It has become increasingly clear that the Obama-era Democrats view every major societal event as a new invitation to spend money, centralize power, or both. The horrendous shootings in Connecticut have the Democrats lobbying not only for new legislation, but new federal legislation — and hence more federal power — rather than entrusting the passage of any such legislation to the states. Meanwhile, the damage from Hurricane Sandy has the Democrats looking to do the only thing that they might enjoy even more than enacting cumbersome legislation — spending borrowed money.
In the John F. Kennedy years — back when we didn’t spend $11 for every $7 collected (as we have under Obama), and when the defense budget made up nearly half of all federal spending — the $60.4 billion that the Democrats now want to spend in response to Sandy would have funded the entire federal government for nearly a month.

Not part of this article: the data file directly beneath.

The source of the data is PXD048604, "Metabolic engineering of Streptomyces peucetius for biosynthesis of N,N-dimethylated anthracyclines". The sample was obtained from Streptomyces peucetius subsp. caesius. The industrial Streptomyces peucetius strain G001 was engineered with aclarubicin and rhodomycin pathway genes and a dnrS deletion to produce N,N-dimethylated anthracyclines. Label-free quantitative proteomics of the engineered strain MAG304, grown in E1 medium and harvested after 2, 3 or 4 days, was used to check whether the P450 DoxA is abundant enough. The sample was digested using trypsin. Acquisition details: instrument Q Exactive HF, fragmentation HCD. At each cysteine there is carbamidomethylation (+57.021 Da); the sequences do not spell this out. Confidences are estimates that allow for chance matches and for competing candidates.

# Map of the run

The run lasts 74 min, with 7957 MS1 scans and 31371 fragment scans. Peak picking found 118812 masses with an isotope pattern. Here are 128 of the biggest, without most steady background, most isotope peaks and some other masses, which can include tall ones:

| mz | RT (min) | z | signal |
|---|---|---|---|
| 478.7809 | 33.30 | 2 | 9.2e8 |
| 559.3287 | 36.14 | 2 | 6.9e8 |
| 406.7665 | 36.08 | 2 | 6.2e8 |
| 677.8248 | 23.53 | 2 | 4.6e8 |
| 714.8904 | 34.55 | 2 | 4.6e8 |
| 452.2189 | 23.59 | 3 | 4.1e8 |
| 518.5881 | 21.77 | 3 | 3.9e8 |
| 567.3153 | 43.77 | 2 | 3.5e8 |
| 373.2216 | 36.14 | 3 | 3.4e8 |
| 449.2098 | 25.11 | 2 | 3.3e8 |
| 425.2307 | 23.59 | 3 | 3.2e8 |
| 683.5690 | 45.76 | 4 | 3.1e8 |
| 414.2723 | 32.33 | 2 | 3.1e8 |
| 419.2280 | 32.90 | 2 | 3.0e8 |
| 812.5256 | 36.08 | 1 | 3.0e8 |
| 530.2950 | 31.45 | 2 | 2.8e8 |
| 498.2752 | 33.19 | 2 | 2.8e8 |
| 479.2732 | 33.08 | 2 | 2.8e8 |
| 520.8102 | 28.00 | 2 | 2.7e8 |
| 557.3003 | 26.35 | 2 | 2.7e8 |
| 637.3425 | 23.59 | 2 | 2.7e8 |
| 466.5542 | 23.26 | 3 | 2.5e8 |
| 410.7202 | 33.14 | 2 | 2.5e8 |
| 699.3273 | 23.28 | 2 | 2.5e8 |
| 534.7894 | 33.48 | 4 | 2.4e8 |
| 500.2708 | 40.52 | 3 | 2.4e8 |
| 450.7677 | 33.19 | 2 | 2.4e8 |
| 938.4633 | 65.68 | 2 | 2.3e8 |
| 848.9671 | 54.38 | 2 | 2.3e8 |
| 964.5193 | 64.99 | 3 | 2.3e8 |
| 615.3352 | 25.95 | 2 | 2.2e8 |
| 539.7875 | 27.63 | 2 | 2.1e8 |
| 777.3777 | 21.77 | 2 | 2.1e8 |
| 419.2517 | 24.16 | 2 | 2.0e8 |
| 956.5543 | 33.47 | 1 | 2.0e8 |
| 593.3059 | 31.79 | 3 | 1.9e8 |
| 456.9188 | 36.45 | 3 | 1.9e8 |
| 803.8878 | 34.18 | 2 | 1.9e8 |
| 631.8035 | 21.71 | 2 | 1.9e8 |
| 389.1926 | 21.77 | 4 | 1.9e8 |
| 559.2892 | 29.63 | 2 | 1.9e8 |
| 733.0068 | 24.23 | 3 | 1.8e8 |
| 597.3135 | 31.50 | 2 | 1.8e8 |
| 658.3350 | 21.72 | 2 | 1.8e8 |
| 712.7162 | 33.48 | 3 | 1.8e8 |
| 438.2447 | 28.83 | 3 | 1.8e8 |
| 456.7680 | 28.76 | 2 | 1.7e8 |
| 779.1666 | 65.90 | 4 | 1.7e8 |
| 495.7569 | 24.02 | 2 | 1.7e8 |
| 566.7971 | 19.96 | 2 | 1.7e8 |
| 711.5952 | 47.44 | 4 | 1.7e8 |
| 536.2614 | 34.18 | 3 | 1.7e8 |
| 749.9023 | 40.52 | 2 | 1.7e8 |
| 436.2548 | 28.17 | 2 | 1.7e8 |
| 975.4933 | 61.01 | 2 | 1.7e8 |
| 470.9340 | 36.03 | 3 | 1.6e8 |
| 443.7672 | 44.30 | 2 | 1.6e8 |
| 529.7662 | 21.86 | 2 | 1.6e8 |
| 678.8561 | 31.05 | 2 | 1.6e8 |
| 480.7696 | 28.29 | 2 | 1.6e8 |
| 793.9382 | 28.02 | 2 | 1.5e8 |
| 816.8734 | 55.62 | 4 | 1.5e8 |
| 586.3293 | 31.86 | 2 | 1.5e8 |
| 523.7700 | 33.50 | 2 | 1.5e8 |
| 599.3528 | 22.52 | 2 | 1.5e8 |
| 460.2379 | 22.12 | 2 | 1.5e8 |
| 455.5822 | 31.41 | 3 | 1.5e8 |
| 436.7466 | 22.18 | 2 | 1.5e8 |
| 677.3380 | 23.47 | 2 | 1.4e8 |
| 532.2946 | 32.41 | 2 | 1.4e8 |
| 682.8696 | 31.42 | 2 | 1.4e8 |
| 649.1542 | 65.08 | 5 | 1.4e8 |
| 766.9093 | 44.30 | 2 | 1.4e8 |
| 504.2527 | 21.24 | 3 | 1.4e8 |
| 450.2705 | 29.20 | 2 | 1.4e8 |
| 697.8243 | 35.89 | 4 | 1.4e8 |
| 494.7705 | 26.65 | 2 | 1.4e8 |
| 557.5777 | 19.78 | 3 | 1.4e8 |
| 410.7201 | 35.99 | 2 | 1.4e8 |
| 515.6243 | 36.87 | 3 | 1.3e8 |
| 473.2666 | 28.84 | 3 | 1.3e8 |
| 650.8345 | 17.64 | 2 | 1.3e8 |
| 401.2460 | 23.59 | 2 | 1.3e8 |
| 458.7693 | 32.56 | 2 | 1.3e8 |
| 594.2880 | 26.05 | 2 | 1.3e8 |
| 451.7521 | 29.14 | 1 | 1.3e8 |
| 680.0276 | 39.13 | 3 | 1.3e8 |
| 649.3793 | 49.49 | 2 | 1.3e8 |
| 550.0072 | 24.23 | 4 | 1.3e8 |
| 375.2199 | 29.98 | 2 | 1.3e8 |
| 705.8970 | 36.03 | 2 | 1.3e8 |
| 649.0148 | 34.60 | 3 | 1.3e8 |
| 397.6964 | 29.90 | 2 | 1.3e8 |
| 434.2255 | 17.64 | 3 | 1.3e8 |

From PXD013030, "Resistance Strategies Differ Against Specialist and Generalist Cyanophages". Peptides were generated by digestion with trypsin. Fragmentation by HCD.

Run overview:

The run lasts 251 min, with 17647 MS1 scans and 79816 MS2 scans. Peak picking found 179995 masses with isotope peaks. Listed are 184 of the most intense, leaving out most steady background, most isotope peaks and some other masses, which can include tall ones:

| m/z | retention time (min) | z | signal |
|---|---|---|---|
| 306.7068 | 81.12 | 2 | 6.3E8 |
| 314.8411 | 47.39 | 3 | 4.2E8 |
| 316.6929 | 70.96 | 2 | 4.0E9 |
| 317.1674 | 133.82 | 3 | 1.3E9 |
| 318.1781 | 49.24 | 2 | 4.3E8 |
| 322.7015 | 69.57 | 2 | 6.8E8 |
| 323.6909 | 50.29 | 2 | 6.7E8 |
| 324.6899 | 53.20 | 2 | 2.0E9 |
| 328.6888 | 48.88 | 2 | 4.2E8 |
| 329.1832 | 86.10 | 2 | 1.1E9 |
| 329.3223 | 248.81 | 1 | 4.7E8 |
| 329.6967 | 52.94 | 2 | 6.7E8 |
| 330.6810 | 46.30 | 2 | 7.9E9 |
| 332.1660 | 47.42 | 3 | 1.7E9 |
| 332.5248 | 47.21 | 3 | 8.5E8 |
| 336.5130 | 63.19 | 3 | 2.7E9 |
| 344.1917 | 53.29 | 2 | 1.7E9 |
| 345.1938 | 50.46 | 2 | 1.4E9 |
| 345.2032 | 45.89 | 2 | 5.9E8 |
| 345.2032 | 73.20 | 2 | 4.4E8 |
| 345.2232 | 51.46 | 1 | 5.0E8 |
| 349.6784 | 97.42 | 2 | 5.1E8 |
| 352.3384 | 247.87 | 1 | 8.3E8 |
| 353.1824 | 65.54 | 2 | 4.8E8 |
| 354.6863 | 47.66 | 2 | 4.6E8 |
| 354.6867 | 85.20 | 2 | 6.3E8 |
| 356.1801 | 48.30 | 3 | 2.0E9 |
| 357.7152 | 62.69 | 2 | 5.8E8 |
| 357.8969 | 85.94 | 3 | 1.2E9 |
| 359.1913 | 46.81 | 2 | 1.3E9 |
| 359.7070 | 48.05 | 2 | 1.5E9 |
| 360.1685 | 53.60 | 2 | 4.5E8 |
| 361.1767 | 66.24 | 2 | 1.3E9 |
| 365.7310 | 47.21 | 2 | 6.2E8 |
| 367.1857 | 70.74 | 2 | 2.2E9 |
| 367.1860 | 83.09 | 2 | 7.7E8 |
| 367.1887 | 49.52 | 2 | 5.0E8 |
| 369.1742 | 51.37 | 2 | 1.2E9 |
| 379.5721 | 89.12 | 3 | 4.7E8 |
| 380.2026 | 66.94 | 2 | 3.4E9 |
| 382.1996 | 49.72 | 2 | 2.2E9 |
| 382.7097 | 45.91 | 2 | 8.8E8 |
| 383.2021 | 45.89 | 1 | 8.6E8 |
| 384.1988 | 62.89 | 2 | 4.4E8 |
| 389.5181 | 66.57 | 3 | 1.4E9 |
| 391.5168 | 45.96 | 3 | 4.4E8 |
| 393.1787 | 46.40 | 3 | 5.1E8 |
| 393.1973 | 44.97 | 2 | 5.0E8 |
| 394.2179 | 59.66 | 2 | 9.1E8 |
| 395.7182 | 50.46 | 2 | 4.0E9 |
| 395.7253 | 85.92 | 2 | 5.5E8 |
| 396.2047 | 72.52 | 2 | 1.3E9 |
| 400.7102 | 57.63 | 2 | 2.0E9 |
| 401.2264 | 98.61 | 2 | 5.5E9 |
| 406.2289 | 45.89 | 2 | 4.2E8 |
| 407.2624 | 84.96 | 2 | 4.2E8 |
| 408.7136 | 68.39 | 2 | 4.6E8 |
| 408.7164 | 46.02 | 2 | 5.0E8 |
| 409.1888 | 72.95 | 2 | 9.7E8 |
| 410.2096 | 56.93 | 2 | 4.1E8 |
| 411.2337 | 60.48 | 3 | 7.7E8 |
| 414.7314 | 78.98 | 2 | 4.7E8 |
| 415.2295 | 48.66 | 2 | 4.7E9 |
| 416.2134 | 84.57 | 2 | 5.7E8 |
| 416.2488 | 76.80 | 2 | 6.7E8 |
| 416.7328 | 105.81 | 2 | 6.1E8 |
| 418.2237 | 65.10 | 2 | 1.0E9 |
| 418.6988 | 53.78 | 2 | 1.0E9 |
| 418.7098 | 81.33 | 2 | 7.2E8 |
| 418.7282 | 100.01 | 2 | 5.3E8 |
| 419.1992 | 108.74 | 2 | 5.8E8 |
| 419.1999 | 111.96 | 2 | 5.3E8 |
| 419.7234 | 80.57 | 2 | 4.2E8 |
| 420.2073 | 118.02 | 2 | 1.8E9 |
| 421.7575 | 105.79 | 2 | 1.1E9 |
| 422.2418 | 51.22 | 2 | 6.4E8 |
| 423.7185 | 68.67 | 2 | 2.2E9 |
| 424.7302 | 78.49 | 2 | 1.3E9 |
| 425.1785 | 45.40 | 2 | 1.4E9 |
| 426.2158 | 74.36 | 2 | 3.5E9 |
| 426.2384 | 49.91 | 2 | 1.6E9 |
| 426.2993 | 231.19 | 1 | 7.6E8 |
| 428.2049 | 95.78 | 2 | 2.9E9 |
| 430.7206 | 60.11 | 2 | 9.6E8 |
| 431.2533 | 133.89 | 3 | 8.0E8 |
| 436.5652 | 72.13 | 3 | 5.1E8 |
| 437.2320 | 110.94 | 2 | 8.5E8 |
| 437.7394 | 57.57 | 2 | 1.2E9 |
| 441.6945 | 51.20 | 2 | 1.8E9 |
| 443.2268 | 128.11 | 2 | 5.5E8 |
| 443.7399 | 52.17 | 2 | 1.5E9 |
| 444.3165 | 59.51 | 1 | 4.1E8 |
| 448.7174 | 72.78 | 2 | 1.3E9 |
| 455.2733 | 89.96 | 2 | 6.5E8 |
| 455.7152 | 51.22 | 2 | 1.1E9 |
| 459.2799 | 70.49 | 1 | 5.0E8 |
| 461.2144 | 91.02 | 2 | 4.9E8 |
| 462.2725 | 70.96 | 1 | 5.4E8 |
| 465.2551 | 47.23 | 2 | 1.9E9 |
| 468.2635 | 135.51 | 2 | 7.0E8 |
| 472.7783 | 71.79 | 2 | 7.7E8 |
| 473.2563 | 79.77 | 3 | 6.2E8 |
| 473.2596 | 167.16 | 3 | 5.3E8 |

According to official White House tallies (see table 1.3), the federal government spent $111.3 billion in 1963, or $832.9 billion in constant 2012 dollars. That works out to $69.4 billion a month — after adjusting for inflation.
With JFK in the White House in 1963, our inflation-adjusted national debt was $0.3 trillion — or $2.3 trillion in today’s dollars. With Obama in the White House in 2012, our national debt is now $16.4 trillion — more than 7 times higher (in inflation-adjusted dollars) than under JFK and a whopping $7 trillion higher than it was just five years ago.
Is it any wonder why? From their insatiable and unsustainable spending, to their preference for tax hikes over tax cuts, to their emphasis on redistributing wealth over promoting economic growth, to their determination to pursue an earthbound space policy over one that inspires the nation and leads the world, the Obama-era Democrats bare increasingly little resemblance to the Democrats of JFK.